A couple of days ago, we woke up to news of another 37 cases of measles in Auckland alone.
The disease is spreading rapidly across the country's biggest city - and everywhere else in the country too. In Auckland alone, there have been 546 cases diagnosed this year.
Middlemore Hospital had to open a dedicated "measles" ward to deal with the daily influx of measles patients.
Nationally, 639 measles cases for the year so far had been recorded at the end of last week.
This is seriously worrying news and some health experts have said we are nearing epidemic levels.
Let that sink in for a hot minute. An epidemic of a disease that could easily be eradicated by now.
If only there was a way we could bring these numbers down, right? Good news, there is!
It is unfathomable that things have come to this, in a first-world county, because of the so-called "informed choices" of a section of the population.
"Freedom of choice" is being utterly misused to cause harm to others, daily, and it is literally putting lives at risk.
You shouldn't have the right to make a choice that puts others at risk. I don't have the right to choose to go over the speed limit because, if my choice results in a death, I end up in prison.
We all accept that there are things that do not fall under "personal" choice. You wouldn't argue that it's your right, as a free citizen, to not wear a seatbelt or to drive intoxicated.
The choice to not vaccinate is the furthest thing from a "personal" choice. A personal choice is what brand of coffee to drink or whether or not to breastfeed. A personal choice is exactly that: personal. It only impacts you.
Vaccines don't impact just you. They are not a matter of personal choice, unless your personal choice is to be socially irresponsible and puts people at risk.
"Freedom of choice" is reserved for flat whites and pizza toppings, not for drink driving and not for vaccines.
In fact, being anti-vaccines is the absolute height of privilege.
People in developing countries, who cannot access vaccines they desperately need, don't get to choose to be anti-vaccines.
People who are immuno-compromised don't get to choose to be anti-vaccines. They rely on people around them to be vaccinated in order to help keep them safe.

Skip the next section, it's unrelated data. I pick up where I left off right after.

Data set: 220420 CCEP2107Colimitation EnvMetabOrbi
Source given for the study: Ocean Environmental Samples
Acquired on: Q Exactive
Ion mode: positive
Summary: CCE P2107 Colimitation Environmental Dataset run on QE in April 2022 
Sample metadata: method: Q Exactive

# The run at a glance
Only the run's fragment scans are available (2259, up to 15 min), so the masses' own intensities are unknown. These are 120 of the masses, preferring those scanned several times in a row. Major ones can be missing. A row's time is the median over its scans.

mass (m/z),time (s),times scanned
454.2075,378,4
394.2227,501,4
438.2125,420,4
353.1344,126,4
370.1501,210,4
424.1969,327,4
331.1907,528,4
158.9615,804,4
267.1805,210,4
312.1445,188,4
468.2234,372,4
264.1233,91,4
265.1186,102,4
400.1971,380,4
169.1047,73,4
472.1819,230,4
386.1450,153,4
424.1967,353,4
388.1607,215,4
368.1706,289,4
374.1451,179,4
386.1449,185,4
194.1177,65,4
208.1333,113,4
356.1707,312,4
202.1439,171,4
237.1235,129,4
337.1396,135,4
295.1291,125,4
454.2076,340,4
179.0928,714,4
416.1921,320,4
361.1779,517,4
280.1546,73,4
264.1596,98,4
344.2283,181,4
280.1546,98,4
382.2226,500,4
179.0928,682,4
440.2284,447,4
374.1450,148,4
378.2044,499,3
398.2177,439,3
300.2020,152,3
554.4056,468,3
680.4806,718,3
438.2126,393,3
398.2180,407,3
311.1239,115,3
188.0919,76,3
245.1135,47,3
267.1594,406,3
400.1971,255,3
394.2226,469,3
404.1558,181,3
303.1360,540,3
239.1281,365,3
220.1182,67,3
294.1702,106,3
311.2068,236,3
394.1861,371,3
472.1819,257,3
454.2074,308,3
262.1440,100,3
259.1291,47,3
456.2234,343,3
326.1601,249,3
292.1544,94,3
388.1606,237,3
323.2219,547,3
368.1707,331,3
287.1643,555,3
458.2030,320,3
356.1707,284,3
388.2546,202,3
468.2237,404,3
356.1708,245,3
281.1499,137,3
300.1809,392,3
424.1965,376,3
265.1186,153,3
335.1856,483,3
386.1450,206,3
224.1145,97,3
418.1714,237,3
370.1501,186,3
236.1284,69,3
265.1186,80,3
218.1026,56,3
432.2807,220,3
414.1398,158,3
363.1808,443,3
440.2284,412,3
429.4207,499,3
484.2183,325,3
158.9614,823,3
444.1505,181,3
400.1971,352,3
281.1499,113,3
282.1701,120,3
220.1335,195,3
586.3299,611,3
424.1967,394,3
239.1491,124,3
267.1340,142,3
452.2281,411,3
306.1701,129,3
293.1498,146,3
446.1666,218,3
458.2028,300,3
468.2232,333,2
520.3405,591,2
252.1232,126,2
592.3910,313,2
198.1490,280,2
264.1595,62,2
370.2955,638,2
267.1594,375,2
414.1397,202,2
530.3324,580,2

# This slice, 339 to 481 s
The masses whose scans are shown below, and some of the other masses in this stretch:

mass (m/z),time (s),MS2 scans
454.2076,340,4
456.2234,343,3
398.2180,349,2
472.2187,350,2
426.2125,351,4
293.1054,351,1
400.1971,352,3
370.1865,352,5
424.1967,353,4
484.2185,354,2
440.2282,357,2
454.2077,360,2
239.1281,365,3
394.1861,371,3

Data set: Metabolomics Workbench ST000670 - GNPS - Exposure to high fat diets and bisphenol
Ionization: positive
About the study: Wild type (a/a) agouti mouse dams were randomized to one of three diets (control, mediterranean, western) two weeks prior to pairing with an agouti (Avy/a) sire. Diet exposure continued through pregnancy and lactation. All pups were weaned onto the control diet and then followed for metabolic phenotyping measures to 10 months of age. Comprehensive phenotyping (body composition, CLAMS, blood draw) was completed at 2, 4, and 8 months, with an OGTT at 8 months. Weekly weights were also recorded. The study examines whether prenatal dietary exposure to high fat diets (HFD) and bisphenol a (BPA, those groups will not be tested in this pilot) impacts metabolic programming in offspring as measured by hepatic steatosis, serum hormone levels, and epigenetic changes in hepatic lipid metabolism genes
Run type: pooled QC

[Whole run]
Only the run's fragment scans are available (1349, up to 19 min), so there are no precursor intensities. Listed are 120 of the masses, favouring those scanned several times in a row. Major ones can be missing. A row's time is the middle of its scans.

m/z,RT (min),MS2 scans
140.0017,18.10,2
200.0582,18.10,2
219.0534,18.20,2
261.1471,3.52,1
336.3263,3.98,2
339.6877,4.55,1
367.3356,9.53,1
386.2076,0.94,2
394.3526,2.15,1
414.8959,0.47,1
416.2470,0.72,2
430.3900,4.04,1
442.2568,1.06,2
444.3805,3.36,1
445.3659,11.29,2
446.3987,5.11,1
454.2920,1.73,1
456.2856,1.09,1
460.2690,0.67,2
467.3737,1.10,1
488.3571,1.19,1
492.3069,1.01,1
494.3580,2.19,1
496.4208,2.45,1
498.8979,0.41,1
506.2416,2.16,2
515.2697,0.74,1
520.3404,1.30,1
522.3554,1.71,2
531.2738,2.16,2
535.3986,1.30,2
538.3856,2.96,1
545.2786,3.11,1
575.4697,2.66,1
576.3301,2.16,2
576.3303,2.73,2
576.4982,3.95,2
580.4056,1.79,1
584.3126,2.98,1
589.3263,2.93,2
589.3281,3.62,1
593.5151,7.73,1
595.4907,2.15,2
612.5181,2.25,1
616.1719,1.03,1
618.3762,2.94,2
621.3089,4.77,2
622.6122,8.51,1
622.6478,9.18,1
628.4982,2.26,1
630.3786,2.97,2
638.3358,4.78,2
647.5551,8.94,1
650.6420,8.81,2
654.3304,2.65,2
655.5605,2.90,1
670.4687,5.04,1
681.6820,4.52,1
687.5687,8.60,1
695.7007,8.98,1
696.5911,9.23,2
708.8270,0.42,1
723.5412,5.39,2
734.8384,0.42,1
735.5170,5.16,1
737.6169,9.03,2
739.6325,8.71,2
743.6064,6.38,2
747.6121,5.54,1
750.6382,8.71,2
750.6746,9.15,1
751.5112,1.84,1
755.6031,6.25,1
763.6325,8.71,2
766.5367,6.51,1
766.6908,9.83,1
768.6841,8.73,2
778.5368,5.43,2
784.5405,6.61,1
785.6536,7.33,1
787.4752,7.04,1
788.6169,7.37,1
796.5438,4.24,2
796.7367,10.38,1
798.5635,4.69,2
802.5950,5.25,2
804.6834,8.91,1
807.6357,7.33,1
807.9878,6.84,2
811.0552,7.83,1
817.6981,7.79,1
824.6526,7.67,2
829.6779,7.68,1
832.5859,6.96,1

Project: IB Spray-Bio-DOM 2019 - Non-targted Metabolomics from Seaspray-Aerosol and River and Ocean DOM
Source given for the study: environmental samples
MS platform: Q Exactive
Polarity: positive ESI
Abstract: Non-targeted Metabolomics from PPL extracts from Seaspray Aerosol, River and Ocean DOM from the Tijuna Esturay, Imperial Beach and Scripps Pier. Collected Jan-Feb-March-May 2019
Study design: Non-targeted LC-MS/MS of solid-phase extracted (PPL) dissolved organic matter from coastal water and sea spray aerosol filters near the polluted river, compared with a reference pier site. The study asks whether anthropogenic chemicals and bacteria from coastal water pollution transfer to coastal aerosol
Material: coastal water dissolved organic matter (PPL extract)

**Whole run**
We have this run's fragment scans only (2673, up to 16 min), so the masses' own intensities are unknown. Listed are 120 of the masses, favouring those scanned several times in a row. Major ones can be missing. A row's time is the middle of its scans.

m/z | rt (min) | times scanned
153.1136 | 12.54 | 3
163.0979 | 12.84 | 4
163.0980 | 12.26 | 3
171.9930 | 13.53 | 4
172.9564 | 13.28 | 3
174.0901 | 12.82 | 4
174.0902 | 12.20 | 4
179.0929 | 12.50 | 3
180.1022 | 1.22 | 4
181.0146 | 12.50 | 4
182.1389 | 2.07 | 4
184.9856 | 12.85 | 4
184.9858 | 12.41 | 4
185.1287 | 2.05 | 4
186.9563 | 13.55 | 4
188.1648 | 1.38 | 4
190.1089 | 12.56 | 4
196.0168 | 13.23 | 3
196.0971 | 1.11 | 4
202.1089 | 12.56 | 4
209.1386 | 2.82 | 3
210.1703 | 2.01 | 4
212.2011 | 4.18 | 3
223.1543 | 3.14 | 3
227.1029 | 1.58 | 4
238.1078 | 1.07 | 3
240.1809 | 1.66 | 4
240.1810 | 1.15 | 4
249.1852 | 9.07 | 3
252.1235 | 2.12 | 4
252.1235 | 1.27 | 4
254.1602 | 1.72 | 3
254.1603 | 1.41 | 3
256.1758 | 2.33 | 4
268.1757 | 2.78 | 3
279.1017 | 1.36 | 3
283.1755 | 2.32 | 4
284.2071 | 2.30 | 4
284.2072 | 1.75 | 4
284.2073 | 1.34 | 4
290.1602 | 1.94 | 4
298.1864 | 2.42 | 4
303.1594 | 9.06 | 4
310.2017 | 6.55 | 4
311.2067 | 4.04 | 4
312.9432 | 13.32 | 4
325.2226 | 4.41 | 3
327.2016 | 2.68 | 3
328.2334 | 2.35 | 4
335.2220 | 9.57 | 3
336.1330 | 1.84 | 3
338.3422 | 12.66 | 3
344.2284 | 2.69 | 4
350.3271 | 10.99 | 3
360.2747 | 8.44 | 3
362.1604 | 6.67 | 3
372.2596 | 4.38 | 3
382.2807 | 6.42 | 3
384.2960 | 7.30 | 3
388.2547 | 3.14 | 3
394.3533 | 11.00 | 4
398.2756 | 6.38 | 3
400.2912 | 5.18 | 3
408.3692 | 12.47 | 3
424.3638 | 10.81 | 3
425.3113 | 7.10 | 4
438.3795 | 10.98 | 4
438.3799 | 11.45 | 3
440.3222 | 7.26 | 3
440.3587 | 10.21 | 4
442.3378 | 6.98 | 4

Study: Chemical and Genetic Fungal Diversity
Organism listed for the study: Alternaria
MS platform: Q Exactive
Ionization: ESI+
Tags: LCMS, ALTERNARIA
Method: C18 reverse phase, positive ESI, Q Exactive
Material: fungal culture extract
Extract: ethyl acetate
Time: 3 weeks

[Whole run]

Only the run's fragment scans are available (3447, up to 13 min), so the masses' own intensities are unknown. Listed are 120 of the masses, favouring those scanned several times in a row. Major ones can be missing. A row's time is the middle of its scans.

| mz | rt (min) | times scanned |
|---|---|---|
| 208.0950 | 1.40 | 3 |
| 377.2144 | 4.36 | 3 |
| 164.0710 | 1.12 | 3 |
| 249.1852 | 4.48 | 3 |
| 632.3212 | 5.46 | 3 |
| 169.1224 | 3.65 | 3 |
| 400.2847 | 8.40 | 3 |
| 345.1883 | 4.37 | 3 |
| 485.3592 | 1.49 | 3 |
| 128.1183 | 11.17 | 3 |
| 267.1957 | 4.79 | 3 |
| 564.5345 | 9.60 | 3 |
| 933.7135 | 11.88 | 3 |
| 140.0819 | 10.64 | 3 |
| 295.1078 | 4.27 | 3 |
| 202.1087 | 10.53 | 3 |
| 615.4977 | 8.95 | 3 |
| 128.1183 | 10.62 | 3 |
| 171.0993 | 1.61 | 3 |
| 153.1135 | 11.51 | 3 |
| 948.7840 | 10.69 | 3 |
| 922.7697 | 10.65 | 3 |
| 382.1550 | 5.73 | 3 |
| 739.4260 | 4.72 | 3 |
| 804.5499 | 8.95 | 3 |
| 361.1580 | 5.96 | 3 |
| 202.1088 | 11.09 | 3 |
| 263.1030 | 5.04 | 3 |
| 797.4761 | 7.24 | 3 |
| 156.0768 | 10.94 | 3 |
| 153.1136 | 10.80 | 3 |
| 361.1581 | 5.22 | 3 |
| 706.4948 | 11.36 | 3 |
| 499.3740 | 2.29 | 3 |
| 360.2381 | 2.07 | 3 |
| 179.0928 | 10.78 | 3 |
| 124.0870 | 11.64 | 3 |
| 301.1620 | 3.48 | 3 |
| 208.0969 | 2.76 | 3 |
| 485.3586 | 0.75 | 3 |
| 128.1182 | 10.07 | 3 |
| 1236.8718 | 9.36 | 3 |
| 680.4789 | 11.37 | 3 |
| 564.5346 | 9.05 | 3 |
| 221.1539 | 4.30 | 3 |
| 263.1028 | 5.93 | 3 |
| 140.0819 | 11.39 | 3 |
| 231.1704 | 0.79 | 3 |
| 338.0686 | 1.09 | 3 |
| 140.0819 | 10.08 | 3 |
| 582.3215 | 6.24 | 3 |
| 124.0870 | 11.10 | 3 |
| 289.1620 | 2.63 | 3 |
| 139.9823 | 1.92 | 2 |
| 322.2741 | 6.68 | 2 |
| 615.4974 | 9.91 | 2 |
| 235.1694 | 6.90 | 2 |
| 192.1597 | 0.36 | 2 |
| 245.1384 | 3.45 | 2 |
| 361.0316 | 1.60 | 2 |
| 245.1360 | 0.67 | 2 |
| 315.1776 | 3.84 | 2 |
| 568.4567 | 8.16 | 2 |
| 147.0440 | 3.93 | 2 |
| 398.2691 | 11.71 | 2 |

Anti-vaxxers have read all these arguments before but continue to choose to distrust science and trust some dodgy URL they found on Google or Facebook instead.
I'm under no illusion this column will convince anyone who thinks vaccines are evil. Some might be reading this thinking I'm in the pocket of big pharma (my bank manager can quickly debunk that myth for you).
That's fine. I'm not here to convince anti-vaxxers. In fact, I officially give up on them.
If you choose to not vaccinate, I give up on you completely. You are actively choosing to put my child at risk and I'll be damned if I ever forgive or accept someone doing that.
What I refuse to give up on is the idea that it's the government's obligation to take action on this. It's time to make vaccines mandatory for those who can have them.
Studies from other countries show disease rates dropped after making vaccines compulsory. It's time to do the same in New Zealand.
Sitting on our hands doing nothing while people keep contracting diseases that could easily be eradicated is the very definition of negligence.
Health Minister David Clark has previously said that the government will not make vaccines compulsory because it doesn't want to "punish children for the decisions of their parents".
A couple of issues with that statement: a vaccine is not a punishment, it's a literal lifesaver. Also, by choosing not to make vaccines a prerequisite for school enrolments, the government is actively choosing to put children at risk.
The truth is you cannot be anti-vaccines and claim to care about children. You care about your child, but you do not care about children in general. And if you claim you do, then you've got to be ignorant to how "herd immunity" works.
This outbreak is proof we can't trust people to make the right choice. It's time for the government to do it for them.